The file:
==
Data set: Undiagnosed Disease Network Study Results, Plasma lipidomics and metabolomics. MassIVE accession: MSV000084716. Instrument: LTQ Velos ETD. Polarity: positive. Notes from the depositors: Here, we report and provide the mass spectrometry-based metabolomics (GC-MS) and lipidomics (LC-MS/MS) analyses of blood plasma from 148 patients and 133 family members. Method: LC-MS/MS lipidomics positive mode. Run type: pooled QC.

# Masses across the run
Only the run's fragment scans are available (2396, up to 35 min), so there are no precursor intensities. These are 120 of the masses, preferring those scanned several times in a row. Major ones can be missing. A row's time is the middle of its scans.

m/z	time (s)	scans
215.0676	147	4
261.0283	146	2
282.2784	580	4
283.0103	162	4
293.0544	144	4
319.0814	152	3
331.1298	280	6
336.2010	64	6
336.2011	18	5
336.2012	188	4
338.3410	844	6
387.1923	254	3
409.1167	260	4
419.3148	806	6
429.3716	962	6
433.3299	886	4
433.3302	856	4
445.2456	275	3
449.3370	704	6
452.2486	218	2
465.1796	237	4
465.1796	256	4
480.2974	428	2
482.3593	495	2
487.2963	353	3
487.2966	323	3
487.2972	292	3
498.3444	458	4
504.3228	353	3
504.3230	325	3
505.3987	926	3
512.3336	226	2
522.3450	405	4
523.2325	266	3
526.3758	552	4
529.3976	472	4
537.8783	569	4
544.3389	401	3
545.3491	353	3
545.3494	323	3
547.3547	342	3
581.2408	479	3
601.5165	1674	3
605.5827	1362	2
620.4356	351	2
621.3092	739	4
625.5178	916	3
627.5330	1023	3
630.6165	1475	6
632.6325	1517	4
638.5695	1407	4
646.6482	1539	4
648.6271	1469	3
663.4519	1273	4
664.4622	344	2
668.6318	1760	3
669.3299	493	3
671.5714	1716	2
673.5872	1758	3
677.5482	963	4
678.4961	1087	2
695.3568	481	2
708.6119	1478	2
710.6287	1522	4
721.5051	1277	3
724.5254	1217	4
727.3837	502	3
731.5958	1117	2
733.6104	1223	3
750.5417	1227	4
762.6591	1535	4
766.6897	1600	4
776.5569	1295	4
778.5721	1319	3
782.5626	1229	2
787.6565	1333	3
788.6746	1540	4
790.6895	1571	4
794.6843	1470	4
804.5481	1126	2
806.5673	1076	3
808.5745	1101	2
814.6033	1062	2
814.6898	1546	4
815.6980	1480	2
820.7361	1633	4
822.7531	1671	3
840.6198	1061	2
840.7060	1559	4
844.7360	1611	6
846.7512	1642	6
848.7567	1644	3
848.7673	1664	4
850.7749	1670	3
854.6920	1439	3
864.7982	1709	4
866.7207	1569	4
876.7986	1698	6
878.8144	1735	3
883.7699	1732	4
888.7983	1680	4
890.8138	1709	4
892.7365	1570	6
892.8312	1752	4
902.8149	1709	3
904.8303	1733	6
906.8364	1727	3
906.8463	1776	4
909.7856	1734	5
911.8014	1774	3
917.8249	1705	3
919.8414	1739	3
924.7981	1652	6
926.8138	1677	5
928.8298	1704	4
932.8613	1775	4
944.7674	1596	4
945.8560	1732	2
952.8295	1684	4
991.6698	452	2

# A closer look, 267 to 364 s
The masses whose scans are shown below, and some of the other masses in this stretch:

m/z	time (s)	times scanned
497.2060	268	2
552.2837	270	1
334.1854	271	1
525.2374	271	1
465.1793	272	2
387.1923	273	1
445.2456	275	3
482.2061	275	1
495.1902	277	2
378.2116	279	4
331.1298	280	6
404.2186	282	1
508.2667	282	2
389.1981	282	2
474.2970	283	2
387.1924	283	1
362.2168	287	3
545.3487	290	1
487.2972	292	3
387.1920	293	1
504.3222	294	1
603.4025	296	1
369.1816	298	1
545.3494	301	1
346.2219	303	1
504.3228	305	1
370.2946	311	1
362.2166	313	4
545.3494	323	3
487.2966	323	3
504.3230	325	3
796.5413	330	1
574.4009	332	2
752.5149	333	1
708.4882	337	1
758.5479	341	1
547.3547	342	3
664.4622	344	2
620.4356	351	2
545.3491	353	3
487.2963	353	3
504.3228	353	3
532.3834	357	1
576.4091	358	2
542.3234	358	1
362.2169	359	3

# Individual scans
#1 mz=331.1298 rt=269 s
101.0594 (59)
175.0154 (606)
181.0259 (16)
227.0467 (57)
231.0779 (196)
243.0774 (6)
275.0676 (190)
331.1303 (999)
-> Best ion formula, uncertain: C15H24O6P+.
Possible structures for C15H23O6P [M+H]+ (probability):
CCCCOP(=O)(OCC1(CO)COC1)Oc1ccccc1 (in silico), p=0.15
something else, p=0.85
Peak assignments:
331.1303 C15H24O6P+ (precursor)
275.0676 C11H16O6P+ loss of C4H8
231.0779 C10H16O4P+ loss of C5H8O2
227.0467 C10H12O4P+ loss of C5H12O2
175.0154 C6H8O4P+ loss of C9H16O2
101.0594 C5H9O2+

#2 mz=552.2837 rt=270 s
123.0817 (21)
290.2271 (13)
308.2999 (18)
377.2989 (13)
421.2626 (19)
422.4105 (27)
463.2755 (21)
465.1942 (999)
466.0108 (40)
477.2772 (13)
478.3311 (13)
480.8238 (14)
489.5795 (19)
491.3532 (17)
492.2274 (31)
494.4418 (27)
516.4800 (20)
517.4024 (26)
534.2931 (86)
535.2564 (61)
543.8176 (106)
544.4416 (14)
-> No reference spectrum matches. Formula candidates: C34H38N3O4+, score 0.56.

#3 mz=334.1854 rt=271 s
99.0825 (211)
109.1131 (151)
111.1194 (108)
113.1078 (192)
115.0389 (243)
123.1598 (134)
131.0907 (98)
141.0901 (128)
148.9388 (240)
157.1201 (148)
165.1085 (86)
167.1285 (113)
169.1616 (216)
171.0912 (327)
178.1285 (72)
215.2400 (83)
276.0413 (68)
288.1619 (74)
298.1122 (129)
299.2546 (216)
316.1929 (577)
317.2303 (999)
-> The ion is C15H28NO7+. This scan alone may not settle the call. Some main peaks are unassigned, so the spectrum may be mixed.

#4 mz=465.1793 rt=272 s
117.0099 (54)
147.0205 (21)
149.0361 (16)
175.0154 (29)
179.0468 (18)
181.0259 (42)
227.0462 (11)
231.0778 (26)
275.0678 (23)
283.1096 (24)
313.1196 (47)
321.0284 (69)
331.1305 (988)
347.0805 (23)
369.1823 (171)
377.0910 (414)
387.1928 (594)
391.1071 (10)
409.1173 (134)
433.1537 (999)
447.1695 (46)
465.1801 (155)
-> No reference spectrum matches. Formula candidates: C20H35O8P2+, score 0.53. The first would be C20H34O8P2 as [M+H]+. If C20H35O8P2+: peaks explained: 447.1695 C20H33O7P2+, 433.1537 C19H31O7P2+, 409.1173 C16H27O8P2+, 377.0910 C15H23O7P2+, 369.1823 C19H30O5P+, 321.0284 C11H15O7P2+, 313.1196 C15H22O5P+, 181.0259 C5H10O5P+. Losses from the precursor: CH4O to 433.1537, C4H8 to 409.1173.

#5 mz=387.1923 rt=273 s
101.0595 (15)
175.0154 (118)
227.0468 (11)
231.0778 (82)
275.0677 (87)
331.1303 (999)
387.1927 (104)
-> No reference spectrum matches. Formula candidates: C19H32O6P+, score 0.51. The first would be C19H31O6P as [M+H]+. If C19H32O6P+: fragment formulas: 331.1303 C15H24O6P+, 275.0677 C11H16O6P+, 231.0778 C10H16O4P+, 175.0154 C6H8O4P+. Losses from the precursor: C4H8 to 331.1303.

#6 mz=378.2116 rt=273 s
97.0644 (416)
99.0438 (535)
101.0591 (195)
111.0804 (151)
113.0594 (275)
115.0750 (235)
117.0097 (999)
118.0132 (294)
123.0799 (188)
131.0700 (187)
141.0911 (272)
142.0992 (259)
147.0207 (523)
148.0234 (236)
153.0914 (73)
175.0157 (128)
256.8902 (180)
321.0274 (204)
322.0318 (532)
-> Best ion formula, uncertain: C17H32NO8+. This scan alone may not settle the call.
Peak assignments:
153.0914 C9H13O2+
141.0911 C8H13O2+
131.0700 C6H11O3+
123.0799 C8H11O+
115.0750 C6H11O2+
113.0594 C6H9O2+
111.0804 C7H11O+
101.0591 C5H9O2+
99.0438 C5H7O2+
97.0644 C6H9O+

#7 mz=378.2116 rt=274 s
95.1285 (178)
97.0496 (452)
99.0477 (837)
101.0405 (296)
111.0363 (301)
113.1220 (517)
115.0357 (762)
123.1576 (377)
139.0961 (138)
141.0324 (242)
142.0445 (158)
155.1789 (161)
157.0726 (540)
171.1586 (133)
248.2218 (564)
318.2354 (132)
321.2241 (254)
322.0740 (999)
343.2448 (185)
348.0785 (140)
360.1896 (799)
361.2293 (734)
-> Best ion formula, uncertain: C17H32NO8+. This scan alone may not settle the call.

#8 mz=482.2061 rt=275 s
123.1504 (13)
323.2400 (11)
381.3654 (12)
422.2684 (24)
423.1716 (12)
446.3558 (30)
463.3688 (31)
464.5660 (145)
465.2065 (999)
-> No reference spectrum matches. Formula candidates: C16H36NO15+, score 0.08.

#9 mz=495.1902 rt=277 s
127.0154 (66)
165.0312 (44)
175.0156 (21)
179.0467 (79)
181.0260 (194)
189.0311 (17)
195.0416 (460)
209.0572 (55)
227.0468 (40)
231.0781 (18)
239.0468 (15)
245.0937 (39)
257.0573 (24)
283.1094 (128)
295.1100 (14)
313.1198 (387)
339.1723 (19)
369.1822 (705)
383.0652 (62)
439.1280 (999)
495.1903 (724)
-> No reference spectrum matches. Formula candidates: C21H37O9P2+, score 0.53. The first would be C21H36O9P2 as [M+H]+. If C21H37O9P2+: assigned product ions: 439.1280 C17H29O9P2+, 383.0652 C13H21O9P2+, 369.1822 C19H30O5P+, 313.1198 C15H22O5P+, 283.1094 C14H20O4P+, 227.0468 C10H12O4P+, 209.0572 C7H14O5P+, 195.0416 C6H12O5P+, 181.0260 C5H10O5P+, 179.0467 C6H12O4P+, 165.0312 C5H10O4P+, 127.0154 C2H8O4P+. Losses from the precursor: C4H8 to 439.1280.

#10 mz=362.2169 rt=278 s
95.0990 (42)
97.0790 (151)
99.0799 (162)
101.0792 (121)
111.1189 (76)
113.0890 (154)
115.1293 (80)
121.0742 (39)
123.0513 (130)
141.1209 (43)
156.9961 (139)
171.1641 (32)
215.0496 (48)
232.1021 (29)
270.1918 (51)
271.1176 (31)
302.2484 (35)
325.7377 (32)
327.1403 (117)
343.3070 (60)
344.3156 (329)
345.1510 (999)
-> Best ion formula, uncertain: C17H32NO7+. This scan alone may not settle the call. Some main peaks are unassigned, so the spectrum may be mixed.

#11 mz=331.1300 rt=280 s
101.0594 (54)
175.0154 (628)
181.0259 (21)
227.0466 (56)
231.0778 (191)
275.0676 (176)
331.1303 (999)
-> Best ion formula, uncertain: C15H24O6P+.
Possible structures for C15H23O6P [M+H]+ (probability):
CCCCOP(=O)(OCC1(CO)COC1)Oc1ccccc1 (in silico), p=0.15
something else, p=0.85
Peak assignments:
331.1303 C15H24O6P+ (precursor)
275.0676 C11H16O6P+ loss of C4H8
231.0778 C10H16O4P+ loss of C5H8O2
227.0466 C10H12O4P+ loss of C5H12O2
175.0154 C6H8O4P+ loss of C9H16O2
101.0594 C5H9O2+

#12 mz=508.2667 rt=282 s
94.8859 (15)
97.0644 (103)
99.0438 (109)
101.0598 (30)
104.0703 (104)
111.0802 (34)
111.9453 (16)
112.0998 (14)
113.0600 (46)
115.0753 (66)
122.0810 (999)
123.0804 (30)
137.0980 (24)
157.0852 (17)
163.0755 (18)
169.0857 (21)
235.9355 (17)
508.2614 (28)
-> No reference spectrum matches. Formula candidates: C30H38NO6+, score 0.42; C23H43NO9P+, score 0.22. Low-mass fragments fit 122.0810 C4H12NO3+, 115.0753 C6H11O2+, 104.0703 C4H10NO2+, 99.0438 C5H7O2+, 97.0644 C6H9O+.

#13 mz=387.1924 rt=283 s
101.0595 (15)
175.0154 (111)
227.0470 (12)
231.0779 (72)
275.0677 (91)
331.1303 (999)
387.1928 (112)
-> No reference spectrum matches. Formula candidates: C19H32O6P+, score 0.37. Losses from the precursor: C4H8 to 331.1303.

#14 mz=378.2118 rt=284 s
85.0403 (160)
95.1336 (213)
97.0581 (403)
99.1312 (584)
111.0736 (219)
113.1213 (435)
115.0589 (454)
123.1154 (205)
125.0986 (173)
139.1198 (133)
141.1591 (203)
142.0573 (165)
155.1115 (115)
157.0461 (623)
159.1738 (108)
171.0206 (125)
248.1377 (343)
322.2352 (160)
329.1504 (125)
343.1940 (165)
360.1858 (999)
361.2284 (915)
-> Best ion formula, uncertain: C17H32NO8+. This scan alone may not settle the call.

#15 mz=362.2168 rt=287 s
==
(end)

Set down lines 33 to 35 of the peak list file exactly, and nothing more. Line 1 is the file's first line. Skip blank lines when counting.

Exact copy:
504.3228	353	3
504.3230	325	3
505.3987	926	3